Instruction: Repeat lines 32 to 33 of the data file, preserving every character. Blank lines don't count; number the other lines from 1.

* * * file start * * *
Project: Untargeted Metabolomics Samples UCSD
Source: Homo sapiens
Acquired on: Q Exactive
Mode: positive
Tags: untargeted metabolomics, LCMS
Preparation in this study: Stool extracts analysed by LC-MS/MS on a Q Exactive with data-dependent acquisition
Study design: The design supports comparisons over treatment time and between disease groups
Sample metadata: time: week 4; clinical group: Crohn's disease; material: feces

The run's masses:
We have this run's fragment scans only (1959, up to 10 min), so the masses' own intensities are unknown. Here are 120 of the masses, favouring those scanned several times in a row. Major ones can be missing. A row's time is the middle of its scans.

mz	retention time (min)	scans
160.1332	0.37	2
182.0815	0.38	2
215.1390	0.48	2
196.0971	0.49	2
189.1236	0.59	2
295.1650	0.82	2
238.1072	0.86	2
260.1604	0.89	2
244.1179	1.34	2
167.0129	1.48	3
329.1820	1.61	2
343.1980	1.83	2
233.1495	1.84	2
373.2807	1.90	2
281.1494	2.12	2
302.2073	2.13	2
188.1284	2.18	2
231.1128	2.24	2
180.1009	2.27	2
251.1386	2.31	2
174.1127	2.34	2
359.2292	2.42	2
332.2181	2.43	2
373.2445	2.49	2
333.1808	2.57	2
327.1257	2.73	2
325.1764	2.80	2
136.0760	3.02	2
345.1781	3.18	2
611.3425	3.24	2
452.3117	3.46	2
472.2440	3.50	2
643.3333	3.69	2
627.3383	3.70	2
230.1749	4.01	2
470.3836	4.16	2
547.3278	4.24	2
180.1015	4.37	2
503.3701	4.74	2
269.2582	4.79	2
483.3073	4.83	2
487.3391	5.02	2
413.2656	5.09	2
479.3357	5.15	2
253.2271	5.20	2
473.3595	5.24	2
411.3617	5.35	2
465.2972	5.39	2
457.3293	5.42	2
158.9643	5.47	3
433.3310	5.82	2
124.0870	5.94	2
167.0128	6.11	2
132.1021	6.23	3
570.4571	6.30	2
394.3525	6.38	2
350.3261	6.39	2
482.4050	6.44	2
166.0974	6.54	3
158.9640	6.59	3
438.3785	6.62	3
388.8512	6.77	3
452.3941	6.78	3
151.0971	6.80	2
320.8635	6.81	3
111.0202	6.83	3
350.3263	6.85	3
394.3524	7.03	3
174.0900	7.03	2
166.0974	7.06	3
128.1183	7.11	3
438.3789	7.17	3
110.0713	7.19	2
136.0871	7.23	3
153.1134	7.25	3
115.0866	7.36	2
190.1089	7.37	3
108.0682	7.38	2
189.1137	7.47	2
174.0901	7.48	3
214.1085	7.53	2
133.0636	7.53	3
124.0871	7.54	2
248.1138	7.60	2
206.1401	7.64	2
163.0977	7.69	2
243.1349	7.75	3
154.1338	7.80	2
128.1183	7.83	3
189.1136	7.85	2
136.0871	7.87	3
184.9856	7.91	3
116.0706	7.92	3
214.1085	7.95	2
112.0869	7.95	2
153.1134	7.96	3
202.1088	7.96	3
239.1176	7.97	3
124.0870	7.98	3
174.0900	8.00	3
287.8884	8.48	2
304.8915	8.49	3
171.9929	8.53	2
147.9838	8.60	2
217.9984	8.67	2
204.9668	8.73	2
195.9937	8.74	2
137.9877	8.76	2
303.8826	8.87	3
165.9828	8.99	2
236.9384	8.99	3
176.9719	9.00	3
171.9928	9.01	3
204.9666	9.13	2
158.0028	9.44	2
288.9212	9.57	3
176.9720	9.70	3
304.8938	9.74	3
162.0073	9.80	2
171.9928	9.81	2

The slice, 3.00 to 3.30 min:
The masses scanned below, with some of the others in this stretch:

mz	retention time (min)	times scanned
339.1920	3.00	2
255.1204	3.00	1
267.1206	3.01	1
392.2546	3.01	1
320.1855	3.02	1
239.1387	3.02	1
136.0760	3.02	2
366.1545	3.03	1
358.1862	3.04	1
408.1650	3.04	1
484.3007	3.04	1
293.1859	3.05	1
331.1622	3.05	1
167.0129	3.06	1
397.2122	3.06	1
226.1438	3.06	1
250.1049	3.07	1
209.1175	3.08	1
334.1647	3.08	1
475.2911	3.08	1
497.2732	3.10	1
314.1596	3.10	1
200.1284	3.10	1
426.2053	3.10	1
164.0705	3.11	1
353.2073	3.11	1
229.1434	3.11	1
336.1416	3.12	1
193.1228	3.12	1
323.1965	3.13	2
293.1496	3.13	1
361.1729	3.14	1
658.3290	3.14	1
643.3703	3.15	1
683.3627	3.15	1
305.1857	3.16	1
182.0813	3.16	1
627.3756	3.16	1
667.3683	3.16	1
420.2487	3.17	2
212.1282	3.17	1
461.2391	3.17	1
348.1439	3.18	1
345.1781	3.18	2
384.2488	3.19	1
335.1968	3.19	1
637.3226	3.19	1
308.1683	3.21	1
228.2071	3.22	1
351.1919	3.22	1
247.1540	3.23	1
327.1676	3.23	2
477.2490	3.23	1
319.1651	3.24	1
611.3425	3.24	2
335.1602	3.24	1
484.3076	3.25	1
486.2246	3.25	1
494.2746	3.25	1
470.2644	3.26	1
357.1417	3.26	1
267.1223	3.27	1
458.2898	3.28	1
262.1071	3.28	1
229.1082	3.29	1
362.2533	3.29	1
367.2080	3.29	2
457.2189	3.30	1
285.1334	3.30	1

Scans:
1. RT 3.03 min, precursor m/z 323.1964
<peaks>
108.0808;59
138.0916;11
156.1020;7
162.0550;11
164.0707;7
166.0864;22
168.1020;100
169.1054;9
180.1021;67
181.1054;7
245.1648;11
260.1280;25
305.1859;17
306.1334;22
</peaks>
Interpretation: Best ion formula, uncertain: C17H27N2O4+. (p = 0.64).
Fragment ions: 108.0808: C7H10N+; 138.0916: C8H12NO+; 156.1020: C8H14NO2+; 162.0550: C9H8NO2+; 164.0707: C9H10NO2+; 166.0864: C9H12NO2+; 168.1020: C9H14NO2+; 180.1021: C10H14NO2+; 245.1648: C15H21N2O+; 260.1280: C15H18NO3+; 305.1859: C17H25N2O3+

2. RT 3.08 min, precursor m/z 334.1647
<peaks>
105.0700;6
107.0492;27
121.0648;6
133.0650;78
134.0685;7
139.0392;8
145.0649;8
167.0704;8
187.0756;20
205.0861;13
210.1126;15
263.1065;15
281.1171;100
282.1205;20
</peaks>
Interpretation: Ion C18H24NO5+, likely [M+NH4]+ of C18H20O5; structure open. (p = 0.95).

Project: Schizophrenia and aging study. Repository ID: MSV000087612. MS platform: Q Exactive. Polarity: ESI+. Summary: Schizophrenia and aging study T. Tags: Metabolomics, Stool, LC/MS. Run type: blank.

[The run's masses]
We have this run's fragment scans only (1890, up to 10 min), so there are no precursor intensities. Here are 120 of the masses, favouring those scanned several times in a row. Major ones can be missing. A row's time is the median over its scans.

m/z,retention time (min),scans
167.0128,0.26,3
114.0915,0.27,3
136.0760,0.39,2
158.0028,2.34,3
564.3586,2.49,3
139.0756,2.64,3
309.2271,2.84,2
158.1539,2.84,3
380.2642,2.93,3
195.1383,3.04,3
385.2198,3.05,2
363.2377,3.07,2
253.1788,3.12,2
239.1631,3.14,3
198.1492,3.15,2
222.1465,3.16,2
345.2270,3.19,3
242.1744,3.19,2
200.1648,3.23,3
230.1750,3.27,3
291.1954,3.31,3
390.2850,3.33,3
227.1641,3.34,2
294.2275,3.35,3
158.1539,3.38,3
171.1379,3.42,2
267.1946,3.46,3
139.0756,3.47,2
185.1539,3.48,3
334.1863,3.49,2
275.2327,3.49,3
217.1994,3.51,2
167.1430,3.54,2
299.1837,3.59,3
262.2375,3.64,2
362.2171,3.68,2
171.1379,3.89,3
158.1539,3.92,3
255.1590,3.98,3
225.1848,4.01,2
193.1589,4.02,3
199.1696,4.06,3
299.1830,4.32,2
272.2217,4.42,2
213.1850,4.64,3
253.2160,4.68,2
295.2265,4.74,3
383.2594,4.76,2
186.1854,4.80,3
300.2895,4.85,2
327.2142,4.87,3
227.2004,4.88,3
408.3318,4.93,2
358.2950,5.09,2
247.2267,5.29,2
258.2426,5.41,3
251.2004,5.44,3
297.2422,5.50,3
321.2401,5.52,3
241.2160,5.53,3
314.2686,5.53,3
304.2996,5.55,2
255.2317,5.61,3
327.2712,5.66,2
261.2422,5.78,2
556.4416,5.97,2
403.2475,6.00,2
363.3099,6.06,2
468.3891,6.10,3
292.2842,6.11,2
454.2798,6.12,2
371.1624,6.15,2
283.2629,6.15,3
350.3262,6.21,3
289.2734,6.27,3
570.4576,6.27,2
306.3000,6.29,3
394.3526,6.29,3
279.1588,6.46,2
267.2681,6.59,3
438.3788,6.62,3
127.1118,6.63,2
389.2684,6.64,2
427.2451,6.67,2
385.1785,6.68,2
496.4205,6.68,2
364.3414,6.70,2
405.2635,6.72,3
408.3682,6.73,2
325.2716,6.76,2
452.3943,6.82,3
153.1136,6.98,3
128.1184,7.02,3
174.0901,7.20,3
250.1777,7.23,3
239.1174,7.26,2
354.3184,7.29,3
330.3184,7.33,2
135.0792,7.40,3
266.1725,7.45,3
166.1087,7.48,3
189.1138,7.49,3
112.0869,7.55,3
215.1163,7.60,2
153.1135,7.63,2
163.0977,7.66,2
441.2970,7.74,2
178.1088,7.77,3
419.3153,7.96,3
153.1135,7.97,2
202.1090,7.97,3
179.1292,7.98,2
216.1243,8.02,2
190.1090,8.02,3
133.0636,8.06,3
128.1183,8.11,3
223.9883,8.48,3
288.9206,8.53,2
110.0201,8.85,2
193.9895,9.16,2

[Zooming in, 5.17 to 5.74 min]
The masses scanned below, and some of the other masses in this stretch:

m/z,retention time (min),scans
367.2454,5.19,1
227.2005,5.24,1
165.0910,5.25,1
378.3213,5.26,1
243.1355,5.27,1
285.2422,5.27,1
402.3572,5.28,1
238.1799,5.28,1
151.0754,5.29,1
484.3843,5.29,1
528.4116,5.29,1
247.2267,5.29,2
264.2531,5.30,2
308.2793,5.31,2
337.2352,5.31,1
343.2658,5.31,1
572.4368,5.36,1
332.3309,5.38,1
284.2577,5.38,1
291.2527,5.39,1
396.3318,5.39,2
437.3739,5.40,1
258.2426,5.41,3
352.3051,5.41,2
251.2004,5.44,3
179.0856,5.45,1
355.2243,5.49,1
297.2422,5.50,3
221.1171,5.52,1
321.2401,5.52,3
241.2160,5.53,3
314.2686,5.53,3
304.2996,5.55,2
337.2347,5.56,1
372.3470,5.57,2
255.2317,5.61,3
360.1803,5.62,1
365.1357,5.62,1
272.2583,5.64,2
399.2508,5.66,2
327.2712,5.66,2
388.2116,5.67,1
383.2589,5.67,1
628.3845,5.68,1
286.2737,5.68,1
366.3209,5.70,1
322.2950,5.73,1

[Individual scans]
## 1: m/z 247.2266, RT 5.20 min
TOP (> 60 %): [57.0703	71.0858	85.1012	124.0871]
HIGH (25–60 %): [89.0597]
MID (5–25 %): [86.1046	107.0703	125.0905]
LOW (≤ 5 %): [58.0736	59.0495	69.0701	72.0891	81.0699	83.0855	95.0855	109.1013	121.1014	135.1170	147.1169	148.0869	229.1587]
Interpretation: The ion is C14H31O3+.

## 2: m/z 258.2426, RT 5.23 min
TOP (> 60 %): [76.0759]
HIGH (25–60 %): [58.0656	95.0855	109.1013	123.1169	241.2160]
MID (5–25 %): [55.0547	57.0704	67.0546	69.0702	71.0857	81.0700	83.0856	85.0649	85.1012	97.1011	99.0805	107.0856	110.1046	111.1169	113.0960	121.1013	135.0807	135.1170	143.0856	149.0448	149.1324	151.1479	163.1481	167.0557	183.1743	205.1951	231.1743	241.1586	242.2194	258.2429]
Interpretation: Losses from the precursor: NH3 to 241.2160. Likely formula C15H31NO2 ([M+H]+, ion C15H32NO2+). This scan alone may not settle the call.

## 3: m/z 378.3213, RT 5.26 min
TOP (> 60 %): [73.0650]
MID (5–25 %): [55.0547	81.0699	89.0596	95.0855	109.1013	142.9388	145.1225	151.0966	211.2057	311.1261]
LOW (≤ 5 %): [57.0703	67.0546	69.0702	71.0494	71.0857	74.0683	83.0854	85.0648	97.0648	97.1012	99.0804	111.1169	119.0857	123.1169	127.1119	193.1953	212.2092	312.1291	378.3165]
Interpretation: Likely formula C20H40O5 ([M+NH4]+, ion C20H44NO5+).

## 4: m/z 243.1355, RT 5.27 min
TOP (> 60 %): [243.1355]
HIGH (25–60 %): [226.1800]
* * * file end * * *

174.1127	2.34	2
359.2292	2.42	2